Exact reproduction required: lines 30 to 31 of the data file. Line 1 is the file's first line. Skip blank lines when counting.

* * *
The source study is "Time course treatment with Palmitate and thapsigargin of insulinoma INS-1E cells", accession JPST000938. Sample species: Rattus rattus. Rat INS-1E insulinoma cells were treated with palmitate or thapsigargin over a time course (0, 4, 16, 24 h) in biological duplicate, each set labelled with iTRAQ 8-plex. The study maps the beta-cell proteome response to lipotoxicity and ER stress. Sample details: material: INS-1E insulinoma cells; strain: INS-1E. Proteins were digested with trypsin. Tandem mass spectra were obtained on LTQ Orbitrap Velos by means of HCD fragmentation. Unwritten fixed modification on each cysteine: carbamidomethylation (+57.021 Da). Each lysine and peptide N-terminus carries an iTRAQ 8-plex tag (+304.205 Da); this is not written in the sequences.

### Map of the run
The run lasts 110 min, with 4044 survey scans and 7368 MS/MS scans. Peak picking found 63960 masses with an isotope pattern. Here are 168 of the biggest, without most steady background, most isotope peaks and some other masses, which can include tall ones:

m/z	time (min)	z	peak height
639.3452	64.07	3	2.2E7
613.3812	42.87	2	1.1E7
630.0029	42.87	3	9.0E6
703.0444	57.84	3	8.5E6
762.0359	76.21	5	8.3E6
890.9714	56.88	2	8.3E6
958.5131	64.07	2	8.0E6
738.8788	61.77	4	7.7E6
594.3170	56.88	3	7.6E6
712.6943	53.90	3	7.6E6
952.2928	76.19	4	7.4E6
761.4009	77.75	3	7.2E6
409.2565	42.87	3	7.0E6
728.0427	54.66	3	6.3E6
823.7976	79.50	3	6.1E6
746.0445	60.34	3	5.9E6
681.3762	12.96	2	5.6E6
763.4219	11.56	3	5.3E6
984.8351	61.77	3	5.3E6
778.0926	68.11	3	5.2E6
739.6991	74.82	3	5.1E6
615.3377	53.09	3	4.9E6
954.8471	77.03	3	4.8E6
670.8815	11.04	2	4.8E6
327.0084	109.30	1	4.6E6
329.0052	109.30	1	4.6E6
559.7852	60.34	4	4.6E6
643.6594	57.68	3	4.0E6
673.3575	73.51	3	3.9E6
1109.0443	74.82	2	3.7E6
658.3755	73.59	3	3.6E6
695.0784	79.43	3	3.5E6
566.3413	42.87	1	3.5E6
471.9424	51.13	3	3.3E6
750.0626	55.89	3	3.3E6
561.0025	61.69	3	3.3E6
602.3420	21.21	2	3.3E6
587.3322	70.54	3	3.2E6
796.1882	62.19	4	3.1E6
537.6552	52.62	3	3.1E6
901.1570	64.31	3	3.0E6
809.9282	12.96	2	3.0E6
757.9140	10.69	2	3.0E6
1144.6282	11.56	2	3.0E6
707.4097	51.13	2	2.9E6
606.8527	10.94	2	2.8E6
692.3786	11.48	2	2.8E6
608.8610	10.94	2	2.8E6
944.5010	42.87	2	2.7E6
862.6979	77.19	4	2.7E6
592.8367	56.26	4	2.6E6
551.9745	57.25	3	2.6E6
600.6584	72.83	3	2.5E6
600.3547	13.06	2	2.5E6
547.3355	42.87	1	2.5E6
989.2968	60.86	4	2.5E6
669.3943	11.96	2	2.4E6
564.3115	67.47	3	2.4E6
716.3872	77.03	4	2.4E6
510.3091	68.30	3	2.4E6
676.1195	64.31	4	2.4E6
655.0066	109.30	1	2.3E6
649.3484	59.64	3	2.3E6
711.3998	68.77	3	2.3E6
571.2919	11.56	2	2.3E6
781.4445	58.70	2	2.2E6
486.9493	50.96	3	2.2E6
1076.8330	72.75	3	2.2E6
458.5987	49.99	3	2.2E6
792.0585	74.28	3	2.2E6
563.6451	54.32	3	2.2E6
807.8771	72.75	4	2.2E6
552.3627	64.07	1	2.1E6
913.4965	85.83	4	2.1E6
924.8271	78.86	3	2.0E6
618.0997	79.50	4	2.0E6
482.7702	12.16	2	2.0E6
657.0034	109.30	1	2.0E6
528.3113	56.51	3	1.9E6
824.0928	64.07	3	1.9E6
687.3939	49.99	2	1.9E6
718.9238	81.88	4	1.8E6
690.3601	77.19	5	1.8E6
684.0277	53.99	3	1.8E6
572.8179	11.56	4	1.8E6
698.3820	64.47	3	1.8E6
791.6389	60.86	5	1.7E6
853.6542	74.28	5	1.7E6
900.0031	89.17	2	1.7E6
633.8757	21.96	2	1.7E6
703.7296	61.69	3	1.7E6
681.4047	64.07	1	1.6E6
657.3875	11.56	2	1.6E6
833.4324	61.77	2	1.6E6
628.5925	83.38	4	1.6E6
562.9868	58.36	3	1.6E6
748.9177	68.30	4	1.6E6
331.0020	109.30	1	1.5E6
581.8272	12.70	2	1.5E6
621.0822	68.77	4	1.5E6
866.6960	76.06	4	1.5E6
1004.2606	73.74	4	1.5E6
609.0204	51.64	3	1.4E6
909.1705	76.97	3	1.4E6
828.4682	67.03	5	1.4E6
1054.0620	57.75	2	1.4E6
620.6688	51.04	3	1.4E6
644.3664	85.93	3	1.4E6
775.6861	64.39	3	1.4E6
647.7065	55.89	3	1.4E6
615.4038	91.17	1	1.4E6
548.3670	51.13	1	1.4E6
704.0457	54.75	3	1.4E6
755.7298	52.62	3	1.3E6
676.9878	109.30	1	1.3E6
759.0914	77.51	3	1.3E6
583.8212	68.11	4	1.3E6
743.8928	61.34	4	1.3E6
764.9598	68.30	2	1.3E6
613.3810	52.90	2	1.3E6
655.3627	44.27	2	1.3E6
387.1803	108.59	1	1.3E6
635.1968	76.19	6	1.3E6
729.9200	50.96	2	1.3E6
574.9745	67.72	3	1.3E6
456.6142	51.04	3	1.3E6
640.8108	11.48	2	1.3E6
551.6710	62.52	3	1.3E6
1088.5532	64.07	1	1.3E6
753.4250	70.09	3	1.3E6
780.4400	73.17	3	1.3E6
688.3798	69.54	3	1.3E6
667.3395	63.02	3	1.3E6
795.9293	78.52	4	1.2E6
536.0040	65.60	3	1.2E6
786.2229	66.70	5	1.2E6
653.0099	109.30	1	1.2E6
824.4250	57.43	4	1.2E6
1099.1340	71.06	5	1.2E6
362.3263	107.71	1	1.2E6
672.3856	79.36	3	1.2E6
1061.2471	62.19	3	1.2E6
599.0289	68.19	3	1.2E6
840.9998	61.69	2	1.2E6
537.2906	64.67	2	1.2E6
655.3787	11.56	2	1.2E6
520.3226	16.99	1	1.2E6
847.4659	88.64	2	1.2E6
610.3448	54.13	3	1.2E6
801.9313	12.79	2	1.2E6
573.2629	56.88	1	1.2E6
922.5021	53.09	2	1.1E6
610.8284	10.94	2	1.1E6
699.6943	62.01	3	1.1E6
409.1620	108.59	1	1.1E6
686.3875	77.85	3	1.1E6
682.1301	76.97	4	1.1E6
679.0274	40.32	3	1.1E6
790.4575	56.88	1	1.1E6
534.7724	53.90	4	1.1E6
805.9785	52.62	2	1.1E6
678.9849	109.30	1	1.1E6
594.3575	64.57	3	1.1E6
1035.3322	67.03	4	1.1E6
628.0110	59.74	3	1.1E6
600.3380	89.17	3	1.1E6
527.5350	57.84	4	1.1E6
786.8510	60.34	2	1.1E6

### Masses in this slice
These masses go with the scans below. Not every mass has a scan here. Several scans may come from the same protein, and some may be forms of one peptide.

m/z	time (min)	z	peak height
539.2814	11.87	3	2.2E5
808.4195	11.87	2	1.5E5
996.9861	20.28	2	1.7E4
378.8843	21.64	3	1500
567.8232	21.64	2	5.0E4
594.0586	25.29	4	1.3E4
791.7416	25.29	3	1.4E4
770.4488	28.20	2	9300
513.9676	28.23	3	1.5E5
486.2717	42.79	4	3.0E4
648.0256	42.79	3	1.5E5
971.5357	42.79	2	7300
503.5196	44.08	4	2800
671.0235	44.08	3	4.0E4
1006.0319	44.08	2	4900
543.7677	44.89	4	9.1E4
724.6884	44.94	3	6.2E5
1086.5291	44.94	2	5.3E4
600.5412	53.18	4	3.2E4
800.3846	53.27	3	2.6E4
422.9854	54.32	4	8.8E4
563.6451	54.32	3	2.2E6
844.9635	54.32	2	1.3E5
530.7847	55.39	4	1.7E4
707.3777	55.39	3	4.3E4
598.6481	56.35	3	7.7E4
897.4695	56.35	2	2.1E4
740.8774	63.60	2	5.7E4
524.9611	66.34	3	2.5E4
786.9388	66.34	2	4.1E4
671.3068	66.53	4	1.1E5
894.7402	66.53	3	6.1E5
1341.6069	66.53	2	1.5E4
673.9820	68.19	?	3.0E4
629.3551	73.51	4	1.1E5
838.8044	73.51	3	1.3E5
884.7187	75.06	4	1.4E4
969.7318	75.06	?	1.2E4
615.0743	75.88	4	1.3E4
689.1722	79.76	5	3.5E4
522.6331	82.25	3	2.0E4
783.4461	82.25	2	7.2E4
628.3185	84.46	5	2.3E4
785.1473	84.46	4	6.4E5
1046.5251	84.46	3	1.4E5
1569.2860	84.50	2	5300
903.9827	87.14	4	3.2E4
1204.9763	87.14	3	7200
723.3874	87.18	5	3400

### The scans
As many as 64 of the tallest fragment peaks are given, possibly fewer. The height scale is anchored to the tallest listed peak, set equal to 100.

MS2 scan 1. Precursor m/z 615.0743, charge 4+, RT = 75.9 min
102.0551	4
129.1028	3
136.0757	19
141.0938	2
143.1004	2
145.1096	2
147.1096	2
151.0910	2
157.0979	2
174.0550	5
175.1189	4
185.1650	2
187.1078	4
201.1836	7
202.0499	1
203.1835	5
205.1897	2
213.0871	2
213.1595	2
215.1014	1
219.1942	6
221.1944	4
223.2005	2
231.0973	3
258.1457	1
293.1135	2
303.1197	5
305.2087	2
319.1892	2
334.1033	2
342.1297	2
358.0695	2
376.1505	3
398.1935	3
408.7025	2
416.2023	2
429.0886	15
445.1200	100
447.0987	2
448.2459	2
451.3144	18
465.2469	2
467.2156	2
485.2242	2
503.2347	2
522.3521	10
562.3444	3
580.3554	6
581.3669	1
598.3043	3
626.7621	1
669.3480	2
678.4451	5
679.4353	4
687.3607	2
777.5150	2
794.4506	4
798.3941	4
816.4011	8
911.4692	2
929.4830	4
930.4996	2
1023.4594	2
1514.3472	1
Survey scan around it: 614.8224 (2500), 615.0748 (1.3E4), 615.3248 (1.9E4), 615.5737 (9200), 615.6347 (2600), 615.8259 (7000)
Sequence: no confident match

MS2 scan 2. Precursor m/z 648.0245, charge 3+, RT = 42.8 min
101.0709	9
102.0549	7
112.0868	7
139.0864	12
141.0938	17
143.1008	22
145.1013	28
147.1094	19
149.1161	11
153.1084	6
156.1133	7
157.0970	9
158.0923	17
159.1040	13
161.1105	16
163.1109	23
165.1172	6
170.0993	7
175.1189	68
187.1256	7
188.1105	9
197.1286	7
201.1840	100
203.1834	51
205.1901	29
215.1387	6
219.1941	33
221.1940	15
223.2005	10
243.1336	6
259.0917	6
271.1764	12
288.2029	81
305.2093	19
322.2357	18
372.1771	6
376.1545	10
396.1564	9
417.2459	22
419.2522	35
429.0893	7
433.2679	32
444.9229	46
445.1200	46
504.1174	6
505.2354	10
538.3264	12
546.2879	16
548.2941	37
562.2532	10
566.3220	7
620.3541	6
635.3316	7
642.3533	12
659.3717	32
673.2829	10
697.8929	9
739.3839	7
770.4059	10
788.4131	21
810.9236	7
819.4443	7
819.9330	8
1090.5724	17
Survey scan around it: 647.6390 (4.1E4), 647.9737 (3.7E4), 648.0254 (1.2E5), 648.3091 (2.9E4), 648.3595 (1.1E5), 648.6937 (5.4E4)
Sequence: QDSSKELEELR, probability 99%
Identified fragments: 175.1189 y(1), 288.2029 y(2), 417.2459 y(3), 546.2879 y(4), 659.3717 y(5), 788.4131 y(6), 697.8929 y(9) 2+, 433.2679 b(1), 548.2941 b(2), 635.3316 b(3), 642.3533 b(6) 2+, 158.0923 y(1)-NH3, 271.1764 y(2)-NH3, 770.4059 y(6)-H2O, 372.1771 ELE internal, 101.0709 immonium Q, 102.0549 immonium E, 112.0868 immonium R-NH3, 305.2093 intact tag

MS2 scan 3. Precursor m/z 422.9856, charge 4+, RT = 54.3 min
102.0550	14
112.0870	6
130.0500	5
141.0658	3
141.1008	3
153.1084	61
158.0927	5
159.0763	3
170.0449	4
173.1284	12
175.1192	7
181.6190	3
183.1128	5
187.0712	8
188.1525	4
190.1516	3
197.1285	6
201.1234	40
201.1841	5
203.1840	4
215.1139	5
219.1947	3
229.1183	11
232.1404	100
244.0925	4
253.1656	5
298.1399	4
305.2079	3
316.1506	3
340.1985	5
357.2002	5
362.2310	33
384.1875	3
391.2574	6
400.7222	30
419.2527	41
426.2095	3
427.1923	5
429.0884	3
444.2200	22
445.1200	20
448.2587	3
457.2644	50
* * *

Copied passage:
329.0052	109.30	1	4.6E6
559.7852	60.34	4	4.6E6